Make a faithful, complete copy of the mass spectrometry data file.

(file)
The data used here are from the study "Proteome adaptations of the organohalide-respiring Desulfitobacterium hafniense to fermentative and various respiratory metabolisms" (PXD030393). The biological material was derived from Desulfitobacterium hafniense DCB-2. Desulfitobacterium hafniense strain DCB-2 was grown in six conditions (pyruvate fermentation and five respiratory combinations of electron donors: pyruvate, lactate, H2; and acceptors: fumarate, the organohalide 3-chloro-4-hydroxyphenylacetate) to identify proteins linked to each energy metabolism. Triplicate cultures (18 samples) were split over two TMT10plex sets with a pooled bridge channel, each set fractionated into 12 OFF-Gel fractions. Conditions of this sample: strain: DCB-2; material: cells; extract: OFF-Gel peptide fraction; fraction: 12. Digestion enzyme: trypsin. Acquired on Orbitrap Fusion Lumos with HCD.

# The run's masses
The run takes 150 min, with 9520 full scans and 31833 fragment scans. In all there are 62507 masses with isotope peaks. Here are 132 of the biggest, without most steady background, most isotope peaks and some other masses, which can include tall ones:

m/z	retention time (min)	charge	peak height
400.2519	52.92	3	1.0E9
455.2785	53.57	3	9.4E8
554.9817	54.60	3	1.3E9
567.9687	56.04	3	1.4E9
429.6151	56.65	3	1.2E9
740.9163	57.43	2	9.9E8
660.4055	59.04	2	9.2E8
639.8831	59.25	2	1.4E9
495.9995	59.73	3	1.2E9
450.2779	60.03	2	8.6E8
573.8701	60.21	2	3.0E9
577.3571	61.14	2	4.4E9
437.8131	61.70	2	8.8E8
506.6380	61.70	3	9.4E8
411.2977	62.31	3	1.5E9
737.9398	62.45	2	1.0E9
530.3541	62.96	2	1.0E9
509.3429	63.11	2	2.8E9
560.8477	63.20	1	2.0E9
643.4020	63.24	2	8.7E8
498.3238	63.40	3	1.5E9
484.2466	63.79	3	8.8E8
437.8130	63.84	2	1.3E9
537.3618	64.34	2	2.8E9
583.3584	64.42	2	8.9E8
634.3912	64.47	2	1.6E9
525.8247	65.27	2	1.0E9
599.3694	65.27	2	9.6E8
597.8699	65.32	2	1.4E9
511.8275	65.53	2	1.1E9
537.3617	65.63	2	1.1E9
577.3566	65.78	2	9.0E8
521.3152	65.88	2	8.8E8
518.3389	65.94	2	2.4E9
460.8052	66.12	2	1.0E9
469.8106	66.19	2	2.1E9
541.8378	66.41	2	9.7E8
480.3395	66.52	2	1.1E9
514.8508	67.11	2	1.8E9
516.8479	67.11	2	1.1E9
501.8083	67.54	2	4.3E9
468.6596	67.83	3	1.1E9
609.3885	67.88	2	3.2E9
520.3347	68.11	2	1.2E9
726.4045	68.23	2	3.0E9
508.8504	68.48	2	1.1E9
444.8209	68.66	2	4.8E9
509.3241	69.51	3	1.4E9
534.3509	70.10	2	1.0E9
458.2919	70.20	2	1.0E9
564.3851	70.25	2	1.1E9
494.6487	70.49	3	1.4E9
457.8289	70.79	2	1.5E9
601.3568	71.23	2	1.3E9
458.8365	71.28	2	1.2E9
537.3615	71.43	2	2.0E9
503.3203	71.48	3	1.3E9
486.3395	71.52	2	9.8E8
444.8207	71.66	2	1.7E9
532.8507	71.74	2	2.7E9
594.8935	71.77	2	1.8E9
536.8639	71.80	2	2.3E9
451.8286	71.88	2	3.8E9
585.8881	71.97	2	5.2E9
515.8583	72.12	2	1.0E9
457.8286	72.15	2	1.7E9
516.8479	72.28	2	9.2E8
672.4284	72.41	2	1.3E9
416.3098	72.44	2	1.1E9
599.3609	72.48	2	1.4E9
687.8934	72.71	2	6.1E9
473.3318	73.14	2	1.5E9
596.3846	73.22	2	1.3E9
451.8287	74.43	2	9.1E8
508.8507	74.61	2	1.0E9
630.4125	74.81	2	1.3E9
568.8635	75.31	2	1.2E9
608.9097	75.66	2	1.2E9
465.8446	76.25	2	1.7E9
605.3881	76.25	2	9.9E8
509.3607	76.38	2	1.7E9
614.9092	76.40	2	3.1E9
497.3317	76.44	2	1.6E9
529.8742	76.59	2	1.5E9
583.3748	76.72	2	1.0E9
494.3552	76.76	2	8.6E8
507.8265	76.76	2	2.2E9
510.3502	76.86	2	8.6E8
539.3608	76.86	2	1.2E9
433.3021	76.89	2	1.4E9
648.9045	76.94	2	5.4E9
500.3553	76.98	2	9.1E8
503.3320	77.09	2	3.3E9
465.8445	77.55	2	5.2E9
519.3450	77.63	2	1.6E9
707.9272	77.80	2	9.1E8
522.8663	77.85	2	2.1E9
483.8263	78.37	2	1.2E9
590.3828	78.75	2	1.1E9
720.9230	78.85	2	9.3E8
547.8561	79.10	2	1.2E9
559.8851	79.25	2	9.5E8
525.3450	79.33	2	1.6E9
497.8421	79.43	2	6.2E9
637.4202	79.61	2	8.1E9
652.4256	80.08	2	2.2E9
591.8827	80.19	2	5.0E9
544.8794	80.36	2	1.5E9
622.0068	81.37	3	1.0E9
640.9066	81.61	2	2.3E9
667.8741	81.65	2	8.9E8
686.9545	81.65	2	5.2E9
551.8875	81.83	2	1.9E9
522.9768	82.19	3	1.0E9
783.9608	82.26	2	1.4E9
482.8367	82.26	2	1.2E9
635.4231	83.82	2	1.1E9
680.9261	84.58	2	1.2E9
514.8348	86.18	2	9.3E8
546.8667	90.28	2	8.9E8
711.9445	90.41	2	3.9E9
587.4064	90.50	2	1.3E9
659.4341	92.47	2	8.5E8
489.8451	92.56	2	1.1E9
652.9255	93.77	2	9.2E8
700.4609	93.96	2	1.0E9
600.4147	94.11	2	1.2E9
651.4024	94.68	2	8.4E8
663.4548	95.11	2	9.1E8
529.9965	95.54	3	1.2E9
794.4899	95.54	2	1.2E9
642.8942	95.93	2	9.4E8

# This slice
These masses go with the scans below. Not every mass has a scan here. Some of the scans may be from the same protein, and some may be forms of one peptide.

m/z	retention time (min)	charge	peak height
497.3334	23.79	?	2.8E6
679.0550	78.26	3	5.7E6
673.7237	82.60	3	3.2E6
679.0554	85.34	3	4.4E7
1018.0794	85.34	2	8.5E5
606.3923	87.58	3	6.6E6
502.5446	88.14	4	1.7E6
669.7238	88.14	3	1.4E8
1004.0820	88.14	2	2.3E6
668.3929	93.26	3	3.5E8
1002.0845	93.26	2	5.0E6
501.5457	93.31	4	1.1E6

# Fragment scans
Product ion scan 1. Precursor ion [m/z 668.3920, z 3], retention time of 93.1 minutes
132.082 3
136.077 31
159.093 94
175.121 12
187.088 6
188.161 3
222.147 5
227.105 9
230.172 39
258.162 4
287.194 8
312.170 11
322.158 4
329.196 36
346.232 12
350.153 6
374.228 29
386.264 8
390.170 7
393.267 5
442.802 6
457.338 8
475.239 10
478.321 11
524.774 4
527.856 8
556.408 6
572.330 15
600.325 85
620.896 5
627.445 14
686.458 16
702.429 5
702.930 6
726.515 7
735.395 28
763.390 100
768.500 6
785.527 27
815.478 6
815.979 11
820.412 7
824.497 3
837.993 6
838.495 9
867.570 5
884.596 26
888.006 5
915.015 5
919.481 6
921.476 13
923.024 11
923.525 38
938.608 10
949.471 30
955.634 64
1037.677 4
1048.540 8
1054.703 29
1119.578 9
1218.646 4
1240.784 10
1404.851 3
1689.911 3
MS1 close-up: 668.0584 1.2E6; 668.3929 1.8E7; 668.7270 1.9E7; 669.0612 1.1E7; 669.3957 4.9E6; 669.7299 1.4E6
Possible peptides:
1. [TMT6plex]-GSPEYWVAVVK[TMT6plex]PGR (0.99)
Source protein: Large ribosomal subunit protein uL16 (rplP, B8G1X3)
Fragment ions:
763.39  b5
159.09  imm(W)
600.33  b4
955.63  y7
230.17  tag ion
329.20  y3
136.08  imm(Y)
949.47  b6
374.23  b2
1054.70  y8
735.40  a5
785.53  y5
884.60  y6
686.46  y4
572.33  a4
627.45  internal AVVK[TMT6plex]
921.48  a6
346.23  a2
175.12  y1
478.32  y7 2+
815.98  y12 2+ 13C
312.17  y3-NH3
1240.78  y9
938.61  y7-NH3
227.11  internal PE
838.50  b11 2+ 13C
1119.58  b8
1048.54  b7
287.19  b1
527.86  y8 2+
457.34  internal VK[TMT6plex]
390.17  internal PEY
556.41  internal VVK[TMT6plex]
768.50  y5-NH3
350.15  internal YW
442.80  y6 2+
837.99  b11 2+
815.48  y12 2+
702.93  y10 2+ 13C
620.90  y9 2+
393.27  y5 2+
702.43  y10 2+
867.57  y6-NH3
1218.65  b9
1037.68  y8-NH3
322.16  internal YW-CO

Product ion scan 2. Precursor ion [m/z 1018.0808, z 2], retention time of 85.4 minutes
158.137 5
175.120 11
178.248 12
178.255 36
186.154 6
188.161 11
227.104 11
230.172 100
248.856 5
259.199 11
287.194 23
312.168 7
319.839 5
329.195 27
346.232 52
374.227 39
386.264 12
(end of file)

The data used here are from the study "Proteome adaptations of the organohalide-respiring Desulfitobacterium hafniense to fermentative and various respiratory metabolisms" (PXD030393). The biological material was derived from Desulfitobacterium hafniense DCB-2. Desulfitobacterium hafniense strain DCB-2 was grown in six conditions (pyruvate fermentation and five respiratory combinations of electron donors: pyruvate, lactate, H2; and acceptors: fumarate, the organohalide 3-chloro-4-hydroxyphenylacetate) to identify proteins linked to each energy metabolism. Triplicate cultures (18 samples) were split over two TMT10plex sets with a pooled bridge channel, each set fractionated into 12 OFF-Gel fractions. Conditions of this sample: strain: DCB-2; material: cells; extract: OFF-Gel peptide fraction; fraction: 12. Digestion enzyme: trypsin. Acquired on Orbitrap Fusion Lumos with HCD.

# The run's masses
The run takes 150 min, with 9520 full scans and 31833 fragment scans. In all there are 62507 masses with isotope peaks. Here are 132 of the biggest, without most steady background, most isotope peaks and some other masses, which can include tall ones:

m/z	retention time (min)	charge	peak height
400.2519	52.92	3	1.0E9
455.2785	53.57	3	9.4E8
554.9817	54.60	3	1.3E9
567.9687	56.04	3	1.4E9
429.6151	56.65	3	1.2E9
740.9163	57.43	2	9.9E8
660.4055	59.04	2	9.2E8
639.8831	59.25	2	1.4E9
495.9995	59.73	3	1.2E9
450.2779	60.03	2	8.6E8
573.8701	60.21	2	3.0E9
577.3571	61.14	2	4.4E9
437.8131	61.70	2	8.8E8
506.6380	61.70	3	9.4E8
411.2977	62.31	3	1.5E9
737.9398	62.45	2	1.0E9
530.3541	62.96	2	1.0E9
509.3429	63.11	2	2.8E9
560.8477	63.20	1	2.0E9
643.4020	63.24	2	8.7E8
498.3238	63.40	3	1.5E9
484.2466	63.79	3	8.8E8
437.8130	63.84	2	1.3E9
537.3618	64.34	2	2.8E9
583.3584	64.42	2	8.9E8
634.3912	64.47	2	1.6E9
525.8247	65.27	2	1.0E9
599.3694	65.27	2	9.6E8
597.8699	65.32	2	1.4E9
511.8275	65.53	2	1.1E9
537.3617	65.63	2	1.1E9
577.3566	65.78	2	9.0E8
521.3152	65.88	2	8.8E8
518.3389	65.94	2	2.4E9
460.8052	66.12	2	1.0E9
469.8106	66.19	2	2.1E9
541.8378	66.41	2	9.7E8
480.3395	66.52	2	1.1E9
514.8508	67.11	2	1.8E9
516.8479	67.11	2	1.1E9
501.8083	67.54	2	4.3E9
468.6596	67.83	3	1.1E9
609.3885	67.88	2	3.2E9
520.3347	68.11	2	1.2E9
726.4045	68.23	2	3.0E9
508.8504	68.48	2	1.1E9
444.8209	68.66	2	4.8E9
509.3241	69.51	3	1.4E9
534.3509	70.10	2	1.0E9
458.2919	70.20	2	1.0E9
564.3851	70.25	2	1.1E9
494.6487	70.49	3	1.4E9
457.8289	70.79	2	1.5E9
601.3568	71.23	2	1.3E9
458.8365	71.28	2	1.2E9
537.3615	71.43	2	2.0E9
503.3203	71.48	3	1.3E9
486.3395	71.52	2	9.8E8
444.8207	71.66	2	1.7E9
532.8507	71.74	2	2.7E9
594.8935	71.77	2	1.8E9
536.8639	71.80	2	2.3E9
451.8286	71.88	2	3.8E9
585.8881	71.97	2	5.2E9
515.8583	72.12	2	1.0E9
457.8286	72.15	2	1.7E9
516.8479	72.28	2	9.2E8
672.4284	72.41	2	1.3E9
416.3098	72.44	2	1.1E9
599.3609	72.48	2	1.4E9
687.8934	72.71	2	6.1E9
473.3318	73.14	2	1.5E9
596.3846	73.22	2	1.3E9
451.8287	74.43	2	9.1E8
508.8507	74.61	2	1.0E9
630.4125	74.81	2	1.3E9
568.8635	75.31	2	1.2E9
608.9097	75.66	2	1.2E9
465.8446	76.25	2	1.7E9
605.3881	76.25	2	9.9E8
509.3607	76.38	2	1.7E9
614.9092	76.40	2	3.1E9
497.3317	76.44	2	1.6E9
529.8742	76.59	2	1.5E9
583.3748	76.72	2	1.0E9
494.3552	76.76	2	8.6E8
507.8265	76.76	2	2.2E9
510.3502	76.86	2	8.6E8
539.3608	76.86	2	1.2E9
433.3021	76.89	2	1.4E9
648.9045	76.94	2	5.4E9
500.3553	76.98	2	9.1E8
503.3320	77.09	2	3.3E9
465.8445	77.55	2	5.2E9
519.3450	77.63	2	1.6E9
707.9272	77.80	2	9.1E8
522.8663	77.85	2	2.1E9
483.8263	78.37	2	1.2E9
590.3828	78.75	2	1.1E9
720.9230	78.85	2	9.3E8
547.8561	79.10	2	1.2E9
559.8851	79.25	2	9.5E8
525.3450	79.33	2	1.6E9
497.8421	79.43	2	6.2E9
637.4202	79.61	2	8.1E9
652.4256	80.08	2	2.2E9
591.8827	80.19	2	5.0E9
544.8794	80.36	2	1.5E9
622.0068	81.37	3	1.0E9
640.9066	81.61	2	2.3E9
667.8741	81.65	2	8.9E8
686.9545	81.65	2	5.2E9
551.8875	81.83	2	1.9E9
522.9768	82.19	3	1.0E9
783.9608	82.26	2	1.4E9
482.8367	82.26	2	1.2E9
635.4231	83.82	2	1.1E9
680.9261	84.58	2	1.2E9
514.8348	86.18	2	9.3E8
546.8667	90.28	2	8.9E8
711.9445	90.41	2	3.9E9
587.4064	90.50	2	1.3E9
659.4341	92.47	2	8.5E8
489.8451	92.56	2	1.1E9
652.9255	93.77	2	9.2E8
700.4609	93.96	2	1.0E9
600.4147	94.11	2	1.2E9
651.4024	94.68	2	8.4E8
663.4548	95.11	2	9.1E8
529.9965	95.54	3	1.2E9
794.4899	95.54	2	1.2E9
642.8942	95.93	2	9.4E8

# This slice
These masses go with the scans below. Not every mass has a scan here. Some of the scans may be from the same protein, and some may be forms of one peptide.

m/z	retention time (min)	charge	peak height
497.3334	23.79	?	2.8E6
679.0550	78.26	3	5.7E6
673.7237	82.60	3	3.2E6
679.0554	85.34	3	4.4E7
1018.0794	85.34	2	8.5E5
606.3923	87.58	3	6.6E6
502.5446	88.14	4	1.7E6
669.7238	88.14	3	1.4E8
1004.0820	88.14	2	2.3E6
668.3929	93.26	3	3.5E8
1002.0845	93.26	2	5.0E6
501.5457	93.31	4	1.1E6

# Fragment scans
Product ion scan 1. Precursor ion [m/z 668.3920, z 3], retention time of 93.1 minutes
132.082 3
136.077 31
159.093 94
175.121 12
187.088 6
188.161 3
222.147 5
227.105 9
230.172 39
258.162 4
287.194 8
312.170 11
322.158 4
329.196 36
346.232 12
350.153 6
374.228 29
386.264 8
390.170 7
393.267 5
442.802 6
457.338 8
475.239 10
478.321 11
524.774 4
527.856 8
556.408 6
572.330 15
600.325 85
620.896 5
627.445 14
686.458 16
702.429 5
702.930 6
726.515 7
735.395 28
763.390 100
768.500 6
785.527 27
815.478 6
815.979 11
820.412 7
824.497 3
837.993 6
838.495 9
867.570 5
884.596 26
888.006 5
915.015 5
919.481 6
921.476 13
923.024 11
923.525 38
938.608 10
949.471 30
955.634 64
1037.677 4
1048.540 8
1054.703 29
1119.578 9
1218.646 4
1240.784 10
1404.851 3
1689.911 3
MS1 close-up: 668.0584 1.2E6; 668.3929 1.8E7; 668.7270 1.9E7; 669.0612 1.1E7; 669.3957 4.9E6; 669.7299 1.4E6
Possible peptides:
1. [TMT6plex]-GSPEYWVAVVK[TMT6plex]PGR (0.99)
Source protein: Large ribosomal subunit protein uL16 (rplP, B8G1X3)
Fragment ions:
763.39  b5
159.09  imm(W)
600.33  b4
955.63  y7
230.17  tag ion
329.20  y3
136.08  imm(Y)
949.47  b6
374.23  b2
1054.70  y8
735.40  a5
785.53  y5
884.60  y6
686.46  y4
572.33  a4
627.45  internal AVVK[TMT6plex]
921.48  a6
346.23  a2
175.12  y1
478.32  y7 2+
815.98  y12 2+ 13C
312.17  y3-NH3
1240.78  y9
938.61  y7-NH3
227.11  internal PE
838.50  b11 2+ 13C
1119.58  b8
1048.54  b7
287.19  b1
527.86  y8 2+
457.34  internal VK[TMT6plex]
390.17  internal PEY
556.41  internal VVK[TMT6plex]
768.50  y5-NH3
350.15  internal YW
442.80  y6 2+
837.99  b11 2+
815.48  y12 2+
702.93  y10 2+ 13C
620.90  y9 2+
393.27  y5 2+
702.43  y10 2+
867.57  y6-NH3
1218.65  b9
1037.68  y8-NH3
322.16  internal YW-CO

Product ion scan 2. Precursor ion [m/z 1018.0808, z 2], retention time of 85.4 minutes
158.137 5
175.120 11
178.248 12
178.255 36
186.154 6
188.161 11
227.104 11
230.172 100
248.856 5
259.199 11
287.194 23
312.168 7
319.839 5
329.195 27
346.232 52
374.227 39
386.264 12